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From Rajith Attapattu <rajit...@gmail.com>
Subject Re: Ideas to rationalise the Java test profiles.
Date Tue, 05 Jul 2011 13:59:14 GMT
Hi Robbie,

I couldn't agree more with your comments !
We definitely need a set of system tests that covers the common
messaging use cases that developers can run before checking in
We could then rely on a CI instance to cover the various test profiles.

Now that we are on the subject let me take the opportunity to share
some thoughts that I've been meaning to put forth for some time.

1. Coverage
    We currently have close to 1200+  test cases and my impression is
that we still have quite a few gaps. All though it's painful maybe we
should try to get an inventory of our existing test cases. I started
this a few times and gave up :(. This will be a lot less painful if we
share this task among several folks :)

2. Manageability/Maintainability of test suites
   As Robbie pointed out we have a lot of low utility tests. these
tests just bloat our test suite but add very little value.
   We need to get out of the habit of adding a new test case for every
commit. I personally think we have too many tests.
   As Robbie mentioned we need to look at building a suite of
meaningful tests that covers real world messaging use cases.

3. System tests
    We need to make a distinction between client tests and broker
tests and a developer should have the flexibility of running either or

     Broker tests
     I think going forward we should have a common test suite for the
brokers (both C++ and Java) rather than duplicating and spreading
ourselves think

     JMS tests
   Quite a few of our tests are written using implementation specific
AMQ* classes. This is a major hurdle in refactoring the client as we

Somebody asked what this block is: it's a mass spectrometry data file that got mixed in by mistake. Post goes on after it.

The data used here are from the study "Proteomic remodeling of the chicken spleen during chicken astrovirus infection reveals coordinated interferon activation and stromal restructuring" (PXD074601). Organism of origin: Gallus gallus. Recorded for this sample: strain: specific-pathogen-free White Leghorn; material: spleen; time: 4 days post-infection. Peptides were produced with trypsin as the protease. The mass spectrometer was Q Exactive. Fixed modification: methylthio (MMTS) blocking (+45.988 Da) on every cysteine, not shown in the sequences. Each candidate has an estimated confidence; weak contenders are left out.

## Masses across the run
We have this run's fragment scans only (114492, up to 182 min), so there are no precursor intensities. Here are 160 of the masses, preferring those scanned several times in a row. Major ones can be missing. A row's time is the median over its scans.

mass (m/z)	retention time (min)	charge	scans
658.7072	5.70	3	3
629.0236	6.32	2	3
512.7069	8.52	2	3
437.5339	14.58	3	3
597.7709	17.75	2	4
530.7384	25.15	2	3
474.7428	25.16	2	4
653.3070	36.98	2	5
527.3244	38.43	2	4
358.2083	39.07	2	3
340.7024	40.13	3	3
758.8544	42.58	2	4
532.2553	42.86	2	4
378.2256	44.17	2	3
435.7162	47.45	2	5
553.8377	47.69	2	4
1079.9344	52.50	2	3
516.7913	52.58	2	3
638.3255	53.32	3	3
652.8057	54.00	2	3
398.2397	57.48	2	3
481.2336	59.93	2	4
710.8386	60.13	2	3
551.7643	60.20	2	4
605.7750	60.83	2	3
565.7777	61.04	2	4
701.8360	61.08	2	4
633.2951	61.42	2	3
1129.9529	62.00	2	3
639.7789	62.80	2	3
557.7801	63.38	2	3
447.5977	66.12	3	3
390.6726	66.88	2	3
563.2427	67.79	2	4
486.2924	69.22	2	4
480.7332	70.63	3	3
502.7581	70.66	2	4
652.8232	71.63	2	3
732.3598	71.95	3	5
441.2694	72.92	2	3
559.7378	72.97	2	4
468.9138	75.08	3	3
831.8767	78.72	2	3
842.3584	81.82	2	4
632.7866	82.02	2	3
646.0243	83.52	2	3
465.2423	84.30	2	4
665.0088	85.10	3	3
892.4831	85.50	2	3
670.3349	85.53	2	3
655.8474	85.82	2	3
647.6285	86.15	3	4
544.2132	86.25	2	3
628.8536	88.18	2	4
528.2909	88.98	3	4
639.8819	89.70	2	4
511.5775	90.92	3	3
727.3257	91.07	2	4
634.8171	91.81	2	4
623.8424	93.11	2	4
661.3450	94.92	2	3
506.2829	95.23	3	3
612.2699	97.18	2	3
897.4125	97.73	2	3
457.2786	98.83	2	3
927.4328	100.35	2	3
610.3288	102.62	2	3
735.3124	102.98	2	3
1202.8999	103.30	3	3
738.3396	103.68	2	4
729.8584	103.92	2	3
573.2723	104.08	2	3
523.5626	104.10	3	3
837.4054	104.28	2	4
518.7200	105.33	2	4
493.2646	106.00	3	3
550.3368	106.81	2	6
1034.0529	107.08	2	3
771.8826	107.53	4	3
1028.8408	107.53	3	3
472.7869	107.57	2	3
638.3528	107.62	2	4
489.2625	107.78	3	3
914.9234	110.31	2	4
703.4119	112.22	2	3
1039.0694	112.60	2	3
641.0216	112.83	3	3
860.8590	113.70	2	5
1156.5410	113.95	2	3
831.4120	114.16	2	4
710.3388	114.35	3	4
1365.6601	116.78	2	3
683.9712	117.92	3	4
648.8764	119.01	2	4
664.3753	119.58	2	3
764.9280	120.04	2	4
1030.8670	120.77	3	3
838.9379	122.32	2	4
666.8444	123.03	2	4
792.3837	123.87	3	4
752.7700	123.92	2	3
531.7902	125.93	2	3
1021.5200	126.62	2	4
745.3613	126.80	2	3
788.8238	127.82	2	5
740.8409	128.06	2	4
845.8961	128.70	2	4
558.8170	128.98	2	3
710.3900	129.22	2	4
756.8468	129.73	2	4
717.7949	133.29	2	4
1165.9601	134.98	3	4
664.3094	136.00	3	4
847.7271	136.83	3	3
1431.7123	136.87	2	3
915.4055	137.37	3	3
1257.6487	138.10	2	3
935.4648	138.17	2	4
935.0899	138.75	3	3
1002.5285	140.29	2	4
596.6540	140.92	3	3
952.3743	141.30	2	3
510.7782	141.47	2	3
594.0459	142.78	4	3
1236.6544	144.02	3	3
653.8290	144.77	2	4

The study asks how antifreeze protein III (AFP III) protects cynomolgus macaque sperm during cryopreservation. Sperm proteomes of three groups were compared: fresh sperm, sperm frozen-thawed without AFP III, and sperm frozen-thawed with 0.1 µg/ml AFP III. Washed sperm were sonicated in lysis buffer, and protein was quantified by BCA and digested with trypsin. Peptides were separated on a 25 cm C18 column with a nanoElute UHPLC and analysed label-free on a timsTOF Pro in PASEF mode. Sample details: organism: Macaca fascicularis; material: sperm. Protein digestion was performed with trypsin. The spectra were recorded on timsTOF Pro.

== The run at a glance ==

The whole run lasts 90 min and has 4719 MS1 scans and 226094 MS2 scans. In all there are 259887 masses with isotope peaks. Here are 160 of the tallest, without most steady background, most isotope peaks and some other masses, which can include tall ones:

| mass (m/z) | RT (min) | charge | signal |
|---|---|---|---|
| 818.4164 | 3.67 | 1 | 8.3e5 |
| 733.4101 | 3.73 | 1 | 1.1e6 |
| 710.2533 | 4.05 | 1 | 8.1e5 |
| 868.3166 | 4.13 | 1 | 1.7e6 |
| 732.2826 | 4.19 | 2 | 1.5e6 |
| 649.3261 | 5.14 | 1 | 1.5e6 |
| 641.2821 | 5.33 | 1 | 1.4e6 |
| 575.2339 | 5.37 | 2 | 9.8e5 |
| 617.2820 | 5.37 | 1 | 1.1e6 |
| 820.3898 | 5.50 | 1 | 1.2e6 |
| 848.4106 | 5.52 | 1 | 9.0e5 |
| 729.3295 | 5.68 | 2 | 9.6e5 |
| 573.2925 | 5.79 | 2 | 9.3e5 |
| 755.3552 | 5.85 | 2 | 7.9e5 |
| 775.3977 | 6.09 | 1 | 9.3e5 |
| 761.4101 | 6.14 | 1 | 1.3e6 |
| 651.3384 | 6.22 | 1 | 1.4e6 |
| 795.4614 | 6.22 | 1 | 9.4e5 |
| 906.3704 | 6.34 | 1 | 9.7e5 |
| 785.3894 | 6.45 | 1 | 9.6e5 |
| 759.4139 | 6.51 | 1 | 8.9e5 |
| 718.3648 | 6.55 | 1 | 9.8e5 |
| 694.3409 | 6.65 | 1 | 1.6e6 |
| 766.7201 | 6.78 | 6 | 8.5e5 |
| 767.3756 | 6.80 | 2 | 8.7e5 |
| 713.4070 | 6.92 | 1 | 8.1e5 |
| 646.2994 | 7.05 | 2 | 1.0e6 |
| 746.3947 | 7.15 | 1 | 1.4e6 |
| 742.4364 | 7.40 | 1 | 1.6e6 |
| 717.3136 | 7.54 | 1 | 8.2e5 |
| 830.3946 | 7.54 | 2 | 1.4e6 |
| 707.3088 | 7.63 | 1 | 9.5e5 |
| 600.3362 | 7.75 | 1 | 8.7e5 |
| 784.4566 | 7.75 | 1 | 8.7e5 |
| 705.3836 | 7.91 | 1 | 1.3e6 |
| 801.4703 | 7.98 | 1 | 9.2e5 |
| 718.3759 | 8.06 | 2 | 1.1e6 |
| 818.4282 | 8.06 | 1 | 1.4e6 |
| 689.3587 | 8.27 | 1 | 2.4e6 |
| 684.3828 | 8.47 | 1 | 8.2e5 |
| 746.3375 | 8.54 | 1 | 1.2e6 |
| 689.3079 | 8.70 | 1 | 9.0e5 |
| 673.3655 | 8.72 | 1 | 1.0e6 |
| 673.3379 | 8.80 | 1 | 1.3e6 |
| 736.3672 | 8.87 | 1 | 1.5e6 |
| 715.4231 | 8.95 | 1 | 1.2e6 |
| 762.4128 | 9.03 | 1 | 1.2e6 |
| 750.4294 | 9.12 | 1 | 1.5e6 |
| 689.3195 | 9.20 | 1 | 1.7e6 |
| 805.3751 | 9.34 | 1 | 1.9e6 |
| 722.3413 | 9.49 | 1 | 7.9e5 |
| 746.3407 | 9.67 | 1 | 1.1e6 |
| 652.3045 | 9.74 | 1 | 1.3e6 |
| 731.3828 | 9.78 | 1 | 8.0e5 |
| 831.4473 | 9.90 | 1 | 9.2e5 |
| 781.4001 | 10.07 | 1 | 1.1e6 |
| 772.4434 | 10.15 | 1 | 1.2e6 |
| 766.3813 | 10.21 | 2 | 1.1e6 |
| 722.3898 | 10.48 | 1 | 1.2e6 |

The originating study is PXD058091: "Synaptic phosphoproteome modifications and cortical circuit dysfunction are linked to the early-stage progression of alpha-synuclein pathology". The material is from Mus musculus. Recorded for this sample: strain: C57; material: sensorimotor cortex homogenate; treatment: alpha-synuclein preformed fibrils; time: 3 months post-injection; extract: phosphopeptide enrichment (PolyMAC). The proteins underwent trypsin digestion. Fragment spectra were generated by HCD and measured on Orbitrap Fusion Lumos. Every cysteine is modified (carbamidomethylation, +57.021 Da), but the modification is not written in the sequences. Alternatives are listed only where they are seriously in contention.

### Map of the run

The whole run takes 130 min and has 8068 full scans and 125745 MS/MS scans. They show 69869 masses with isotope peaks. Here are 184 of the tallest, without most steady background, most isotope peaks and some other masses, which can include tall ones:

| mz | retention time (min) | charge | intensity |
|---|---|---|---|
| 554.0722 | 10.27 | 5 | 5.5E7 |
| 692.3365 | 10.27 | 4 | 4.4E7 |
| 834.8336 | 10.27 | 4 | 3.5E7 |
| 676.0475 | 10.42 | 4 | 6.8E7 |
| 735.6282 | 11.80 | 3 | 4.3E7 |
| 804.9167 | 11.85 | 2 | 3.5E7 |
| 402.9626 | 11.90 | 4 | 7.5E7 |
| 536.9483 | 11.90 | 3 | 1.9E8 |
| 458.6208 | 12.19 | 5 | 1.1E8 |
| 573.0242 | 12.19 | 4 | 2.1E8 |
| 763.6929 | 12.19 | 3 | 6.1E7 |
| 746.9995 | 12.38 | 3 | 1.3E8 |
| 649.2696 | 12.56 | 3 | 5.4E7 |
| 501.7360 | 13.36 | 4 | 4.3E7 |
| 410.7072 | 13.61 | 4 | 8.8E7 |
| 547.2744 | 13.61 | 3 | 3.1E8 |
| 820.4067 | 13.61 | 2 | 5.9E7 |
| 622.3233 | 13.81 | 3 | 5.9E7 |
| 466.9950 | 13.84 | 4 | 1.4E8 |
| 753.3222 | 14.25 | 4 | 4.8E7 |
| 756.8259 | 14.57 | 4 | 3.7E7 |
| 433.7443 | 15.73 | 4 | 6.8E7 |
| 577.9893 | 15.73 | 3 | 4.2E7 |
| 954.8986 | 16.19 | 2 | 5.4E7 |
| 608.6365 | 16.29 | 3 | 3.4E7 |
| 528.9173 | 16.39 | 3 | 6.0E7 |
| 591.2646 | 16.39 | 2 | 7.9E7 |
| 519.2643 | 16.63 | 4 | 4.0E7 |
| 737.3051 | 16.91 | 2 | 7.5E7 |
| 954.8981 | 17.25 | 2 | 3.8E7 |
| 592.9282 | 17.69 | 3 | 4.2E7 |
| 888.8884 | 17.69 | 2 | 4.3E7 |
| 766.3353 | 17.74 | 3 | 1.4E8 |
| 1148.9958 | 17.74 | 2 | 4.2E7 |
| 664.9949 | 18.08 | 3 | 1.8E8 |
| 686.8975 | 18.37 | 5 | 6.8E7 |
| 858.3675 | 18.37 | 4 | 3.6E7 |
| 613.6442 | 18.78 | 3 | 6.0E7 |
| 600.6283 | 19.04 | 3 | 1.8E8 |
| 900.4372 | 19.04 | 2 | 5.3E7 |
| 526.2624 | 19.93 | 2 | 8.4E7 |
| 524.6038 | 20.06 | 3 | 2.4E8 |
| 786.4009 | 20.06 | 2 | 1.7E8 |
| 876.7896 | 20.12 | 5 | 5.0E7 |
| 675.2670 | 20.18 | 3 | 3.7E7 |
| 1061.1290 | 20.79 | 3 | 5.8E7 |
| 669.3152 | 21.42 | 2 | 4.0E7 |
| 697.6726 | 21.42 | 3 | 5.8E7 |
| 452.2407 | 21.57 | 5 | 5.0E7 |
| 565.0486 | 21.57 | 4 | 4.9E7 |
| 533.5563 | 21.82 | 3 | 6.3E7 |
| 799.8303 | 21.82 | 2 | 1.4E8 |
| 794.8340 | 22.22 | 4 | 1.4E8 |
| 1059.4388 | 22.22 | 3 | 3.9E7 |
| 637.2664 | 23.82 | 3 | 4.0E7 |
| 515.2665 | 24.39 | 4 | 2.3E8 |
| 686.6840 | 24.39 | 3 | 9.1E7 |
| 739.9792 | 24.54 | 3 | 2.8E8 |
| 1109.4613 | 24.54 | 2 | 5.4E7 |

automatically loose a fair percentage of the tests when we write a new
implementation. If we write highly configurable pure JMS based tests
then we can easily reuse them irrespective of the underlying
implementation strategy.

    Qpid API tests
   If and when we come up with the Qpid API equivalent in Java we need
to have tests there as well. But probably we could benefit from a
common test suite across all languages for this. This is easier said
than done, but if we do get it right, it will be a huge win.



On Mon, Jul 4, 2011 at 11:45 AM, Robbie Gemmell
<robbie.gemmell@gmail.com> wrote:
> Hi Rajith,
> The changes we are proposing to the Java test profiles only relate to
> the Java broker used during test runs, nothing else will change, and
> as always changes should be tested against the C++ broker.
> Going forward, the 30-40min test profiles will pretty much be a thing
> of the past as far as humans are concerned, and we will leave those up
> to the Jenkins box 99% of the time, all the profiles we'd expect
> people to run will complete significantly faster.
> The obvious way to improve up our testing situation is to stop using
> system tests where unit tests are more appropriate, i.e the vast
> majority of cases. A lot of our current system tests are of low
> utility and would be better implemented as unit tests. We should
> probably also look towards implementing a suite of system tests that
> exercise common messaging use cases, and going forward attempt to
> transition as much of the rest into well thought through and
> specifically targeted unit tests.
> Robbie
> On 4 July 2011 15:39, Rajith Attapattu <rajith77@gmail.com> wrote:
>> Just to add to it, any changes to the Java client should also be
>> tested with the cpp test profile.
>> Any changes to the client failover mechanism should also be tested
>> with the cpp.cluster profile.